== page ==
An in vitro study on the biocompatibility of fibroblasts in sterile and non-sterile low-cost and commercial meshes
ConclusionAgain, our studies show no significant differences in biocompatibility of fibroblasts between expensive and low-cost meshes. In addition, we detected fibroblast growth even in sterile meshes, independent of the mesh group. To our knowledge, the present study is the first of its kind in terms of qualitative equivalence of sterile and non-sterile in vitro mesh samples. We do not wish to create future patient studies with non-sterilized meshes saturated with antibiotics/antimycotics. However, perhaps we can prove in future studies that under semi-sterile conditions with certain LCMs, wound infection rates can be acceptable.
Conclusions: Using a novel approach, we provide details of the esophageal hiatus in patients with various kinds of hiatal hernia. Impaired LES relaxation in paraesophageal hernia may play a role in its pathophysiology and genesis of symptoms. PMID: 31677612 [PubMed - as supplied by publisher]
DEAR MAYO CLINIC: After a recent CT scan, endoscopy and colonoscopy, I learned that I have a hiatal hernia containing both stomach and colon, and extrinsic stenosis at the splenic flexure. My understanding is that this is rare and that I will need surgery. Will I need to find a surgeon who has seen this [...]
ConclusionAs PDH can lead to major and life threatening complications, it must remain in our minds as a possible cause of intestinal obstruction.
Abstract Lumbar hernias are from weakened areas in the posterior lateral abdominal wall. Minimally invasive techniques are recommended for nonmidline abdominal wall hernias. Endoscopic methods utilizing the subcutaneous space only are rarely reported. A 66-year-old man presented with abdominal pain and a computed tomography (CT) scan revealing a lumbar hernia. The procedure was done utilizing the subcutaneous space to open the hernia sac and repair the defect in layers. A sublay mesh and an onlay mesh were used within the subcutaneous pocket. The patient had an uneventful postoperative course and was discharged ho...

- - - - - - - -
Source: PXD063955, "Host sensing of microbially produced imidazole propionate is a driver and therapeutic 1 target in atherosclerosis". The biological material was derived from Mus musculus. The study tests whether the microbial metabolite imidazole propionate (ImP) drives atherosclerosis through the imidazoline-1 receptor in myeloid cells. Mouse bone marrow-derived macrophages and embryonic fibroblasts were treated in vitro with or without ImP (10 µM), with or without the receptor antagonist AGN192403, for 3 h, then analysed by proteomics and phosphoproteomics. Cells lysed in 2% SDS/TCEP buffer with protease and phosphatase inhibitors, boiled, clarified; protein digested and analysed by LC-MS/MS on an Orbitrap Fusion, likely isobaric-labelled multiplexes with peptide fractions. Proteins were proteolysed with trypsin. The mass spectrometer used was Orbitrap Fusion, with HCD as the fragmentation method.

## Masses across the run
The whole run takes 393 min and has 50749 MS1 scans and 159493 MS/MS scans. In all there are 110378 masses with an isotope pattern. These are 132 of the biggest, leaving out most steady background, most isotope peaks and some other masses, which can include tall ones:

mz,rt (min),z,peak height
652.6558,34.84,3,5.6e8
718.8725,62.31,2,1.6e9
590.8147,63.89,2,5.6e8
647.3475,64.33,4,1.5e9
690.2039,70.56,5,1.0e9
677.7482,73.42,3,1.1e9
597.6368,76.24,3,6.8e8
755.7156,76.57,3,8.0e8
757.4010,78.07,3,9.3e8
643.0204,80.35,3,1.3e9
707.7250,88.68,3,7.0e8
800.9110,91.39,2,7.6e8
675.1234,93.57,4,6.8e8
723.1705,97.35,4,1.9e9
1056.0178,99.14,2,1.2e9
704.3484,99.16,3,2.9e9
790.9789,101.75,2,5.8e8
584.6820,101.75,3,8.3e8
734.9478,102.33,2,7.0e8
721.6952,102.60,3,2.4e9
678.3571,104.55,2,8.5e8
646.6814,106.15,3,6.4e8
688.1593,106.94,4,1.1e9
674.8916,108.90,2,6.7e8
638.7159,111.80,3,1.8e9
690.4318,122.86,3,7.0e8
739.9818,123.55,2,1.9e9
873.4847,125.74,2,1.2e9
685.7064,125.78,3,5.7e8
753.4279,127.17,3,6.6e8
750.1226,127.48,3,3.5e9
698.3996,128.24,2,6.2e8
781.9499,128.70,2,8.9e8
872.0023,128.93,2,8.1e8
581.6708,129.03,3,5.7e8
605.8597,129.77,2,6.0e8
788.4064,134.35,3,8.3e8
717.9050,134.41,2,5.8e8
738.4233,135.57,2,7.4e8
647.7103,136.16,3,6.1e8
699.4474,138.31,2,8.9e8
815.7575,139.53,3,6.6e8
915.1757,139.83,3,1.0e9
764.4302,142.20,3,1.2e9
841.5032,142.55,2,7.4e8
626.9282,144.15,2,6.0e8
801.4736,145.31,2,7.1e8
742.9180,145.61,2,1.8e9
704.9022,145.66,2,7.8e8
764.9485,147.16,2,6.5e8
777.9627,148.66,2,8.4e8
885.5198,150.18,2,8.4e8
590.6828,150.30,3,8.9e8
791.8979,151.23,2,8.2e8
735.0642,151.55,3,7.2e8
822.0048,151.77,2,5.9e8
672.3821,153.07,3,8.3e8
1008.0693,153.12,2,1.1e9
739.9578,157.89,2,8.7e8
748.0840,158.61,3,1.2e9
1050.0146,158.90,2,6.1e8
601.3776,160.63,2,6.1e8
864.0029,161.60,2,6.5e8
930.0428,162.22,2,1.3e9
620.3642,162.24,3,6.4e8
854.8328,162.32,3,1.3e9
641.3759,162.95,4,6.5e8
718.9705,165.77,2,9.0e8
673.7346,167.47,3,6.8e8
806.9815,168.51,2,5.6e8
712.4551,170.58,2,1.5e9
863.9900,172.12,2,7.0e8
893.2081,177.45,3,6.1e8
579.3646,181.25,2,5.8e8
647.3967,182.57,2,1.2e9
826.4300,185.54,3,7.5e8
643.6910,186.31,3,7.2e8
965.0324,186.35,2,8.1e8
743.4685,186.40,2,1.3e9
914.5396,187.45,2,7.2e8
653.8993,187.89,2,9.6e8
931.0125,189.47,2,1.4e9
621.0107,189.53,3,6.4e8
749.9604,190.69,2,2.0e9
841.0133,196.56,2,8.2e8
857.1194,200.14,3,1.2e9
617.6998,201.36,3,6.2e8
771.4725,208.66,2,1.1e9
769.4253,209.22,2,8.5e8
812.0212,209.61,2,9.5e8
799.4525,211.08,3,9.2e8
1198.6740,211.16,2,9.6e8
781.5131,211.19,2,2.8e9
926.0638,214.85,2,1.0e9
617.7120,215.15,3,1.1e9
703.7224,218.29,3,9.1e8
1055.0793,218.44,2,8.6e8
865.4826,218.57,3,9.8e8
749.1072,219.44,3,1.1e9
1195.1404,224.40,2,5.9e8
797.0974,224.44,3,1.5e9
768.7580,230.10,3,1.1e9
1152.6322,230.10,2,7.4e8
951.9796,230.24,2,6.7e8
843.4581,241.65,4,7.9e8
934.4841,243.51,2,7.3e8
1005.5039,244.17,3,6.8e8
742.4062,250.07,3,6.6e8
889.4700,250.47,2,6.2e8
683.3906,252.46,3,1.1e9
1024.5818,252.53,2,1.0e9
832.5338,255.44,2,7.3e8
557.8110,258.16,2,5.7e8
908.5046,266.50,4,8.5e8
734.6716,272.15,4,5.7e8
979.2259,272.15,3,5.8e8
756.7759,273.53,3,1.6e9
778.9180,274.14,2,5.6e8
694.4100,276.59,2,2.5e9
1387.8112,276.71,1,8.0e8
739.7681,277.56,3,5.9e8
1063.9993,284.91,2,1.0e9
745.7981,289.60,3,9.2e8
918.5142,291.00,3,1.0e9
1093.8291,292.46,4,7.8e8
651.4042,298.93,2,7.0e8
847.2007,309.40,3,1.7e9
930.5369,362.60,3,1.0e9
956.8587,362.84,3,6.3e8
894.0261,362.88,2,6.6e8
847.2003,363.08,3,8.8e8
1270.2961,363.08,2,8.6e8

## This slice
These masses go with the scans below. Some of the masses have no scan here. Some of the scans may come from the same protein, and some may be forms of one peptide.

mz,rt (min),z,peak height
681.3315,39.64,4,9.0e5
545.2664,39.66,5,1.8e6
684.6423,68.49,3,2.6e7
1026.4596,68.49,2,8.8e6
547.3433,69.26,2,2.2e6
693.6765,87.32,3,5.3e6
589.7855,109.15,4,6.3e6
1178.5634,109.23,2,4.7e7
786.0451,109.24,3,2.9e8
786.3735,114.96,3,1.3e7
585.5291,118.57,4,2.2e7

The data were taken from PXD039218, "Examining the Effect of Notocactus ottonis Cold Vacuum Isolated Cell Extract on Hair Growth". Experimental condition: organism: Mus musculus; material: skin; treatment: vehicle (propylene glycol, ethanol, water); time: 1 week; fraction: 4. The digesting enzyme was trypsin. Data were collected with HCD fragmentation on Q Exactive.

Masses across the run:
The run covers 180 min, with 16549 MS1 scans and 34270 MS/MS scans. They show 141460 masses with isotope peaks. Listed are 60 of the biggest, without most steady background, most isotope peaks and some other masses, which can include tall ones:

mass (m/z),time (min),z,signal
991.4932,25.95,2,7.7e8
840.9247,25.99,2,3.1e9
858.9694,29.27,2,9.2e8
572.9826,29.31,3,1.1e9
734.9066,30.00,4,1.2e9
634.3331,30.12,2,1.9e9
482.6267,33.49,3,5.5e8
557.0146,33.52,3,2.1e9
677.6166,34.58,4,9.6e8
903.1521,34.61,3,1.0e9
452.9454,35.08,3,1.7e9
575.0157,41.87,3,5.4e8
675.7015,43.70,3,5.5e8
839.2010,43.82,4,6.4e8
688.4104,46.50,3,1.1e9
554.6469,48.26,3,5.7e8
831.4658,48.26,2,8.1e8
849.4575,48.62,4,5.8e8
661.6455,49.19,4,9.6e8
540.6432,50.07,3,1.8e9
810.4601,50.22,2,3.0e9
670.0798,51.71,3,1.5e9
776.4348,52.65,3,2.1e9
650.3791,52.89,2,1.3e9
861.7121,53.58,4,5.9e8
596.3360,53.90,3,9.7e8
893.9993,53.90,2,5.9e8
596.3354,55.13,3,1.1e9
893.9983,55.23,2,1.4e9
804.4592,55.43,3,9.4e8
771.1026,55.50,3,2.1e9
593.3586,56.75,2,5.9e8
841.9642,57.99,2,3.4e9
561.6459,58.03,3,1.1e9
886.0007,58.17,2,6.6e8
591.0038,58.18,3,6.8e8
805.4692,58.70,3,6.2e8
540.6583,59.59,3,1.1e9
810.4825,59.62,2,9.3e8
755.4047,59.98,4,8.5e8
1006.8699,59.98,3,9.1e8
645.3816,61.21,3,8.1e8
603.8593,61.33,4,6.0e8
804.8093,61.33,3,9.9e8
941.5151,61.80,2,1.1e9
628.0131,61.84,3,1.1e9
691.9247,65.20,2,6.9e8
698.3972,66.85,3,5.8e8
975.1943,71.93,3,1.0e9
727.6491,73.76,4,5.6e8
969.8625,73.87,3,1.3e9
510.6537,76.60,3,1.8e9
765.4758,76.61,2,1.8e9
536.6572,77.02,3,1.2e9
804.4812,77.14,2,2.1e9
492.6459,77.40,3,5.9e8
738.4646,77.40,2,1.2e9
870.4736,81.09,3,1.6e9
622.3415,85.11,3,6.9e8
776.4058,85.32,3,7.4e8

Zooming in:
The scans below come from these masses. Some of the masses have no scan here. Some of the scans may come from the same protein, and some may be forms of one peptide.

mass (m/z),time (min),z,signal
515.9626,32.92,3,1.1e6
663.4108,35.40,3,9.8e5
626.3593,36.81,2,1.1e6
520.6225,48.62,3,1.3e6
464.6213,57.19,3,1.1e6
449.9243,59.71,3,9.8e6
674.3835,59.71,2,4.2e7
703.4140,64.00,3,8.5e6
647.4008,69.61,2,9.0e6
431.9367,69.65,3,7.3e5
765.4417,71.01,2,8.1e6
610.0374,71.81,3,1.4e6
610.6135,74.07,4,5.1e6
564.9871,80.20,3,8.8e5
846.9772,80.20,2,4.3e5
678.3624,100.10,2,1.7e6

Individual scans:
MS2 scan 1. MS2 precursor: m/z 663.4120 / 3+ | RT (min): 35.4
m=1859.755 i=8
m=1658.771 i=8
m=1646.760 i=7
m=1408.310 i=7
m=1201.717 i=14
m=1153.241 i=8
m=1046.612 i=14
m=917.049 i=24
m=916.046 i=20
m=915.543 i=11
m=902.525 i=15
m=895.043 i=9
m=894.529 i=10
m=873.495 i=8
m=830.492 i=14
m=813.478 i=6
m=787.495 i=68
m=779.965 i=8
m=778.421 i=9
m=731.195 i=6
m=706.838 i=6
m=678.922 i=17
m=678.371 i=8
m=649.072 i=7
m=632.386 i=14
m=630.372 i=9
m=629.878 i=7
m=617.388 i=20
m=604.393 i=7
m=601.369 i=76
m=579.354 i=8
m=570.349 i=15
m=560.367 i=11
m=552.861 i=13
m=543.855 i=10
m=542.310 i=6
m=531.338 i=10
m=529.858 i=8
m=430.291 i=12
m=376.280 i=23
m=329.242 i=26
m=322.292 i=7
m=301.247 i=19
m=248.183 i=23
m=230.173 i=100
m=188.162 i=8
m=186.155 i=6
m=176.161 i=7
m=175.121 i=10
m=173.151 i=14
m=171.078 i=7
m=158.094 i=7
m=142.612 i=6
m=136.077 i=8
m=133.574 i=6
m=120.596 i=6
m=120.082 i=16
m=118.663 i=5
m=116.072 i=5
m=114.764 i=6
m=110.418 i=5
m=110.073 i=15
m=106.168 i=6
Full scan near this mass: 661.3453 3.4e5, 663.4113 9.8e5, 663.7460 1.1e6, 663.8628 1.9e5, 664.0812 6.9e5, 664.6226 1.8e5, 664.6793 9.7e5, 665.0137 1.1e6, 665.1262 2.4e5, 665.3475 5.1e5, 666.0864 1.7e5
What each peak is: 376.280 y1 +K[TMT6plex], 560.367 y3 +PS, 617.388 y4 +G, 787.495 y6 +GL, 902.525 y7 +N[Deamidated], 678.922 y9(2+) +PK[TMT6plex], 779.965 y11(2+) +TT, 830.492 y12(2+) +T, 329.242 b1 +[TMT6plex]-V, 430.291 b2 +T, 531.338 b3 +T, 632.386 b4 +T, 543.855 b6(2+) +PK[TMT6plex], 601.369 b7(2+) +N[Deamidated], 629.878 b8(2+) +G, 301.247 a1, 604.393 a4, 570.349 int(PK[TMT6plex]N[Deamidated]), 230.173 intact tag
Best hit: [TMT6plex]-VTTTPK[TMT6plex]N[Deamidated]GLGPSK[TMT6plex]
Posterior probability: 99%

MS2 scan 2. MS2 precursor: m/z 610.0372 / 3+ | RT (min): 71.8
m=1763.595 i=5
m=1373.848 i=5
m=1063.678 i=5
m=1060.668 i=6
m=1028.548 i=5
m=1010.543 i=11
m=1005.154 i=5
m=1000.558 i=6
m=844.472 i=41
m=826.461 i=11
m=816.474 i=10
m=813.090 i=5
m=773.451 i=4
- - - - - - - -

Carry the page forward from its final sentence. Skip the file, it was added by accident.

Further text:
We present a case of a 60-year-old male patient presented with bilateral inguinal swelling associated with urinary hesitancy and intermittency. He had undergone transabdominal preperitoneal (TAPP) repair for a left inguinal hernia 8 years ago. CT scan confirmed the presence of a bilateral hernia with the bladder herniating bilaterally. He underwent an elective bilateral open Lichtenstein tension-free mesh repair.
ConclusionAcute appendicitis should be suspected as a cause of mechanical intestinal obstruction in an elderly patient with no obvious diagnostic cause, and can be managed with simple appendectomy when an early intervention is made.
Publication date: Available online 19 July 2019Source: International Journal of Surgery Case ReportsAuthor(s): Dario Iadicola, Massimo Branca, Massimo Lupo, Eugenia Maria Grutta, Stefano Mandalà, Gianfranco Cocorullo, Antonino MirabellaAbstractIntroductionTraumatic diaphragmatic injuries are rare complications resulting from a thoracic-abdominal blunt or penetrating trauma. Left-sided diaphragmatic injuries are more commonly reported in literature. Bilateral injuries are extremely rare, occurring in about 3% of the patients and just few cases reported in literature. Traumatic diaphragmatic hernias are definitely a m...
ConclusionThe introduction of a liquid material which solidifies after injection in a short time (hydrogel) using a needle is feasible. The combined CT-scan and US image guidance allows for the percutaneous placement of the needle in the required location. The introduced hydrogel remains in this space, corresponding to the inguinal region, without moving. The placed hydrogel compresses the posterior wall composed of the transversalis fascia, supporting the potential use of hydrogel for hernia defects.
ConclusionThe clinicians should consider this rare condition in the differential diagnosis of patients presenting with large paraumbilical hernias associated with classical symptoms of acute pancreatitis, particularly in the absence of typical risk factors for pancreatitis. An intravenous contrast-enhanced abdominal CT scan should be performed immediately in these patients. We recommend the patients and the surgeons to consider prompt surgical repair for paraumbilical hernias to avoid further complications and the higher incidence of morbidity and mortality associated with emergency surgeries.
ConclusionHigh index of clinical suspicion and early intervention saves the patient from extensive bowel resection and other serious complications.